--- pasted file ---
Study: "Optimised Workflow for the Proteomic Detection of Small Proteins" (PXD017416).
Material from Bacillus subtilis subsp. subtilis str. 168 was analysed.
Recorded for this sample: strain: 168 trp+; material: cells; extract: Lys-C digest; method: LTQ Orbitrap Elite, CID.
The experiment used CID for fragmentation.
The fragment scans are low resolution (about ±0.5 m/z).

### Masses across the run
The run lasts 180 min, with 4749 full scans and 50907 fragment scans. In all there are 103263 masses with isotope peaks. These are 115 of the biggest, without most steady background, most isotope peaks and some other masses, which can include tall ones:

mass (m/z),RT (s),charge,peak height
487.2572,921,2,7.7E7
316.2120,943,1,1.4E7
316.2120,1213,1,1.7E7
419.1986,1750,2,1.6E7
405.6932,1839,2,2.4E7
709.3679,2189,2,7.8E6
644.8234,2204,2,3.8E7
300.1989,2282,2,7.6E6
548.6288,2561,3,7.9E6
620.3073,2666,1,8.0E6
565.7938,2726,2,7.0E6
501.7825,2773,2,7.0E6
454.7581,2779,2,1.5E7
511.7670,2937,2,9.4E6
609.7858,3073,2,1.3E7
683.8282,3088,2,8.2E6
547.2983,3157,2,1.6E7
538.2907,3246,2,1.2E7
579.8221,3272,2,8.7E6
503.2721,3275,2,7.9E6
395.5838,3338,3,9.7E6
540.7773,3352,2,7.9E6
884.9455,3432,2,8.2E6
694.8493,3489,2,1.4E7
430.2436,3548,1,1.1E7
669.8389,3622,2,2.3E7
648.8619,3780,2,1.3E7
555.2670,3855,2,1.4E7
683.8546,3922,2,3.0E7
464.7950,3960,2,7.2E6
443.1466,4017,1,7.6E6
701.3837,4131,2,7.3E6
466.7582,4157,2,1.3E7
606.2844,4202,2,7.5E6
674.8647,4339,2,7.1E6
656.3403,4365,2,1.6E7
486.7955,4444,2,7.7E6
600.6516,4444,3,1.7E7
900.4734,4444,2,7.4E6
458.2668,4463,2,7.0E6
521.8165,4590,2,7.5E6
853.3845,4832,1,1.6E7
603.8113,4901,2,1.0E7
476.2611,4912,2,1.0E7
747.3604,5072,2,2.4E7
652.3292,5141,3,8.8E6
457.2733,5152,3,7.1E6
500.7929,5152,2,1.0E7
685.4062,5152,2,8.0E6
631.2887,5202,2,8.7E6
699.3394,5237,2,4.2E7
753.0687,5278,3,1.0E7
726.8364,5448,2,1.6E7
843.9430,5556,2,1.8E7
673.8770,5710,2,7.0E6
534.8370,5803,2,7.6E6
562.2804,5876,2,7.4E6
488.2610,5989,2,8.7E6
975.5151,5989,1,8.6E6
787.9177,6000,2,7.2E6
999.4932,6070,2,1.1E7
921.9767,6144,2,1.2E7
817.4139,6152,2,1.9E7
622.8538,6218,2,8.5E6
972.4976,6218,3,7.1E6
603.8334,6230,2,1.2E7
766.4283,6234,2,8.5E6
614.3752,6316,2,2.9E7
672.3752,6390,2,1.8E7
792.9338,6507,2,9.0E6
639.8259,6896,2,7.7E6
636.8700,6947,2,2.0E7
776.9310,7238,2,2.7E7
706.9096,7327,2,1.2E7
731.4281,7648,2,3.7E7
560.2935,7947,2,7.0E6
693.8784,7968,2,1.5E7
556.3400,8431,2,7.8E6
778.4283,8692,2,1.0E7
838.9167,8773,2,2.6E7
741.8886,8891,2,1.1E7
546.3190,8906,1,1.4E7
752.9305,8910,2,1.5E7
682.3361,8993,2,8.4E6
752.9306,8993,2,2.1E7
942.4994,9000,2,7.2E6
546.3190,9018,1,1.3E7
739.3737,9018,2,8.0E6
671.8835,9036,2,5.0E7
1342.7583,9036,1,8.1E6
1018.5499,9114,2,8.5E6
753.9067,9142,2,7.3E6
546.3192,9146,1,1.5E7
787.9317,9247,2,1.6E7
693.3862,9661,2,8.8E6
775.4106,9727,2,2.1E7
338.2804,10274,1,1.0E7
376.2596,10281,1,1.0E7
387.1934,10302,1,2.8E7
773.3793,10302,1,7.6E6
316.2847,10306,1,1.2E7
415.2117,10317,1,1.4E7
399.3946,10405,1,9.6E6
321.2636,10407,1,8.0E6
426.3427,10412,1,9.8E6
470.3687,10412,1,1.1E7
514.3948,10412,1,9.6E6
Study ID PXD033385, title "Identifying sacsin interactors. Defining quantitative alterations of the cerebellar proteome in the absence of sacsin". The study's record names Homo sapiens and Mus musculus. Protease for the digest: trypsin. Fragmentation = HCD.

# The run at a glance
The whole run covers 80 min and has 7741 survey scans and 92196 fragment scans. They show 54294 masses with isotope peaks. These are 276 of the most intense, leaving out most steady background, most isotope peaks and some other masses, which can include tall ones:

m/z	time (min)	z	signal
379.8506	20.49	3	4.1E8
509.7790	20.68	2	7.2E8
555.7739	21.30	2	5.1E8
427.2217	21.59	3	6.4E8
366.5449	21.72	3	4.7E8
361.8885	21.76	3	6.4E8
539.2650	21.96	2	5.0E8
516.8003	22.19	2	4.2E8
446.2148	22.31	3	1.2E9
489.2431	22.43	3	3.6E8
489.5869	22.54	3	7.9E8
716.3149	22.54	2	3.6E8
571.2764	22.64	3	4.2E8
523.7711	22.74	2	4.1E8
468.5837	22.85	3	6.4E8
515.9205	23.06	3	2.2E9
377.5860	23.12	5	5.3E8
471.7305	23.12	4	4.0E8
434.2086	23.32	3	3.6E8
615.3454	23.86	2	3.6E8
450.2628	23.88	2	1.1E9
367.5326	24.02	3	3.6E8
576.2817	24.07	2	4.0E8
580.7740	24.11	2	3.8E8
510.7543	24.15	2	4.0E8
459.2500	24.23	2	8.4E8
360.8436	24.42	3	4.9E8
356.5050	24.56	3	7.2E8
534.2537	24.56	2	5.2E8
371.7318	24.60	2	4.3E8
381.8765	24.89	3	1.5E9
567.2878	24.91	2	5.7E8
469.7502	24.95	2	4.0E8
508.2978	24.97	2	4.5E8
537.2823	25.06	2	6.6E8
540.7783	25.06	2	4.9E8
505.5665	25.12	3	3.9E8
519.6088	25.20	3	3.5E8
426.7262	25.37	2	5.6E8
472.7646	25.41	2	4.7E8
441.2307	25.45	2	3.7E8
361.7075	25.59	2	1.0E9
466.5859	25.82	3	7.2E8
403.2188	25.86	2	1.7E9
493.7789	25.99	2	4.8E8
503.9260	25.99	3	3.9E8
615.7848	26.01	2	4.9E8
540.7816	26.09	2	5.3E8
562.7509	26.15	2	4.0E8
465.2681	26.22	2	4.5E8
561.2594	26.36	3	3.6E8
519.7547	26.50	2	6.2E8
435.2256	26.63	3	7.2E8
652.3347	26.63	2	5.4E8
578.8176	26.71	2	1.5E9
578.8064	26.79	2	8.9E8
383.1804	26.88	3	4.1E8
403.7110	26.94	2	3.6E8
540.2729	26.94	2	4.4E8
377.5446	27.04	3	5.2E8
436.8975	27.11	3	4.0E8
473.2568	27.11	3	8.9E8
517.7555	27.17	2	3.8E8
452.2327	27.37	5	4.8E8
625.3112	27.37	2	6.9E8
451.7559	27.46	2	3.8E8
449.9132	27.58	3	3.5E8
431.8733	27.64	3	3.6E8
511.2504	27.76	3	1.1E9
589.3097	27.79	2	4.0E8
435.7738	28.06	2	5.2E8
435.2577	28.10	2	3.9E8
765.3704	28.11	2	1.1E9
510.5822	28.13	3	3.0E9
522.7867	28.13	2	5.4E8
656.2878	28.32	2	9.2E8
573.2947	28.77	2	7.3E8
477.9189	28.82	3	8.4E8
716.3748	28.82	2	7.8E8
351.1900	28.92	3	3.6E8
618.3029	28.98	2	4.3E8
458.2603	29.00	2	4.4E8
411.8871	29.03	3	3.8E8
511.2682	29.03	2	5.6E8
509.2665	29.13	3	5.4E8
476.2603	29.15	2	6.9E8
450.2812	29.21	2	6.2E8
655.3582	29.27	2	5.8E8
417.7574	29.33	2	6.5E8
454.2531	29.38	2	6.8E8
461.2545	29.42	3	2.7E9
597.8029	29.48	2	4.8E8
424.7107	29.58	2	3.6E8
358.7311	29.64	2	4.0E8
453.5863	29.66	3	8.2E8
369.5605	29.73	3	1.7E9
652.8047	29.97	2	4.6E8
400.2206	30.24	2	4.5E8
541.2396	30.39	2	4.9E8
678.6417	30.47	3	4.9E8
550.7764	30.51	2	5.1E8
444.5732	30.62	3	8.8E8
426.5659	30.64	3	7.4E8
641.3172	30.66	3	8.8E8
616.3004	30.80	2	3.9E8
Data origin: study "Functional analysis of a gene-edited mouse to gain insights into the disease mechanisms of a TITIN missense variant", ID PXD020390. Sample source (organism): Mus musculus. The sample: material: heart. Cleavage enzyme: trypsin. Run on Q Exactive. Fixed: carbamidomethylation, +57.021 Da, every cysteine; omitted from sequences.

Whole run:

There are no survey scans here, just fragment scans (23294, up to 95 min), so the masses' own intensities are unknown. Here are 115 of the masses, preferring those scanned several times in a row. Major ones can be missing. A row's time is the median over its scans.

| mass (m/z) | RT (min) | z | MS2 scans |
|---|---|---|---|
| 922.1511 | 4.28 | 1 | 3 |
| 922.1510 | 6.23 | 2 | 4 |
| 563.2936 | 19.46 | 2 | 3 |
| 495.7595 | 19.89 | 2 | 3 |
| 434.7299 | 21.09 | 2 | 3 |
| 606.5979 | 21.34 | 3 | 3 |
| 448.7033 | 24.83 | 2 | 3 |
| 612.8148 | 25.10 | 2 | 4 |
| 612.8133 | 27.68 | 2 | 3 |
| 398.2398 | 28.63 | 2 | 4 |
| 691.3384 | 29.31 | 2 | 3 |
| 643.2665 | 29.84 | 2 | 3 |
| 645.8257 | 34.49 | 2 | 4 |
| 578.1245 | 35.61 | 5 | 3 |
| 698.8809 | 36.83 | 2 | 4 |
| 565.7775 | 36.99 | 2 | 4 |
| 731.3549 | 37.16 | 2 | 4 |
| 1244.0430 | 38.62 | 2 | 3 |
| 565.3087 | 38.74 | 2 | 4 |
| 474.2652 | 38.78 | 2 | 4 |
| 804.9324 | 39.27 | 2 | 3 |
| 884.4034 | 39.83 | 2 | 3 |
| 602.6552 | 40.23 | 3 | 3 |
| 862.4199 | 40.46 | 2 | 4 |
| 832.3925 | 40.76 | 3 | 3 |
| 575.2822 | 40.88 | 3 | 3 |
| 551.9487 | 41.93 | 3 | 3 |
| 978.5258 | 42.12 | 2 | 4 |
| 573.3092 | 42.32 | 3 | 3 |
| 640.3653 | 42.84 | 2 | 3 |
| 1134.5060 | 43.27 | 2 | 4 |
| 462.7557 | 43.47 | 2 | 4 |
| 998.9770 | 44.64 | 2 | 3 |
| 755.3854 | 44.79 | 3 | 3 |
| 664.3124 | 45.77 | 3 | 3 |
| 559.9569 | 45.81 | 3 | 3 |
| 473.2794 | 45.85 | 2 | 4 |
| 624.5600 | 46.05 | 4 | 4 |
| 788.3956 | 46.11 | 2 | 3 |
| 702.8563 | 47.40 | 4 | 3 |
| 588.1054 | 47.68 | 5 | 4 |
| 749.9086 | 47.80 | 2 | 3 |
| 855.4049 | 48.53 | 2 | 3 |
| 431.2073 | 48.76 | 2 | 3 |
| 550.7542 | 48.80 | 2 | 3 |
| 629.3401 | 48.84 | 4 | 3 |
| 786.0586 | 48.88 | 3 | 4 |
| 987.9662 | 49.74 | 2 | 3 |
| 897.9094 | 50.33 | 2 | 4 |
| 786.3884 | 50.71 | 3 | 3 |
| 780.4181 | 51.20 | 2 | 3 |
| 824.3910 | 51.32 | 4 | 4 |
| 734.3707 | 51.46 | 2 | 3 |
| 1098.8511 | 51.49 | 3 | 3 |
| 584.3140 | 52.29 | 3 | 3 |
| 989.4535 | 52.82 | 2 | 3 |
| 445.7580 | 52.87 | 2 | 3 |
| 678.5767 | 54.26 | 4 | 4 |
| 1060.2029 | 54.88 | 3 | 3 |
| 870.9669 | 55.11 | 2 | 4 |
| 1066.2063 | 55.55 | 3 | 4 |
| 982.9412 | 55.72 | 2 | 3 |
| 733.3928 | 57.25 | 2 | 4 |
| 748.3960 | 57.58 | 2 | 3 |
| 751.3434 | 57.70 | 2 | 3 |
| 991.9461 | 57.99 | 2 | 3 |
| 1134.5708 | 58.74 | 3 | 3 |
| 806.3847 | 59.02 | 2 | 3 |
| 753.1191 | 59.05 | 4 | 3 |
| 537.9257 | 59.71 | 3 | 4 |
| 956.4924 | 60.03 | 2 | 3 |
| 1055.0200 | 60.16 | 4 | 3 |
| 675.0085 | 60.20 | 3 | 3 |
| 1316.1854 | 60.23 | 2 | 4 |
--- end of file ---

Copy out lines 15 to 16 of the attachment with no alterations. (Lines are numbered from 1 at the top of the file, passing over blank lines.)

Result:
644.8234,2204,2,3.8E7
300.1989,2282,2,7.6E6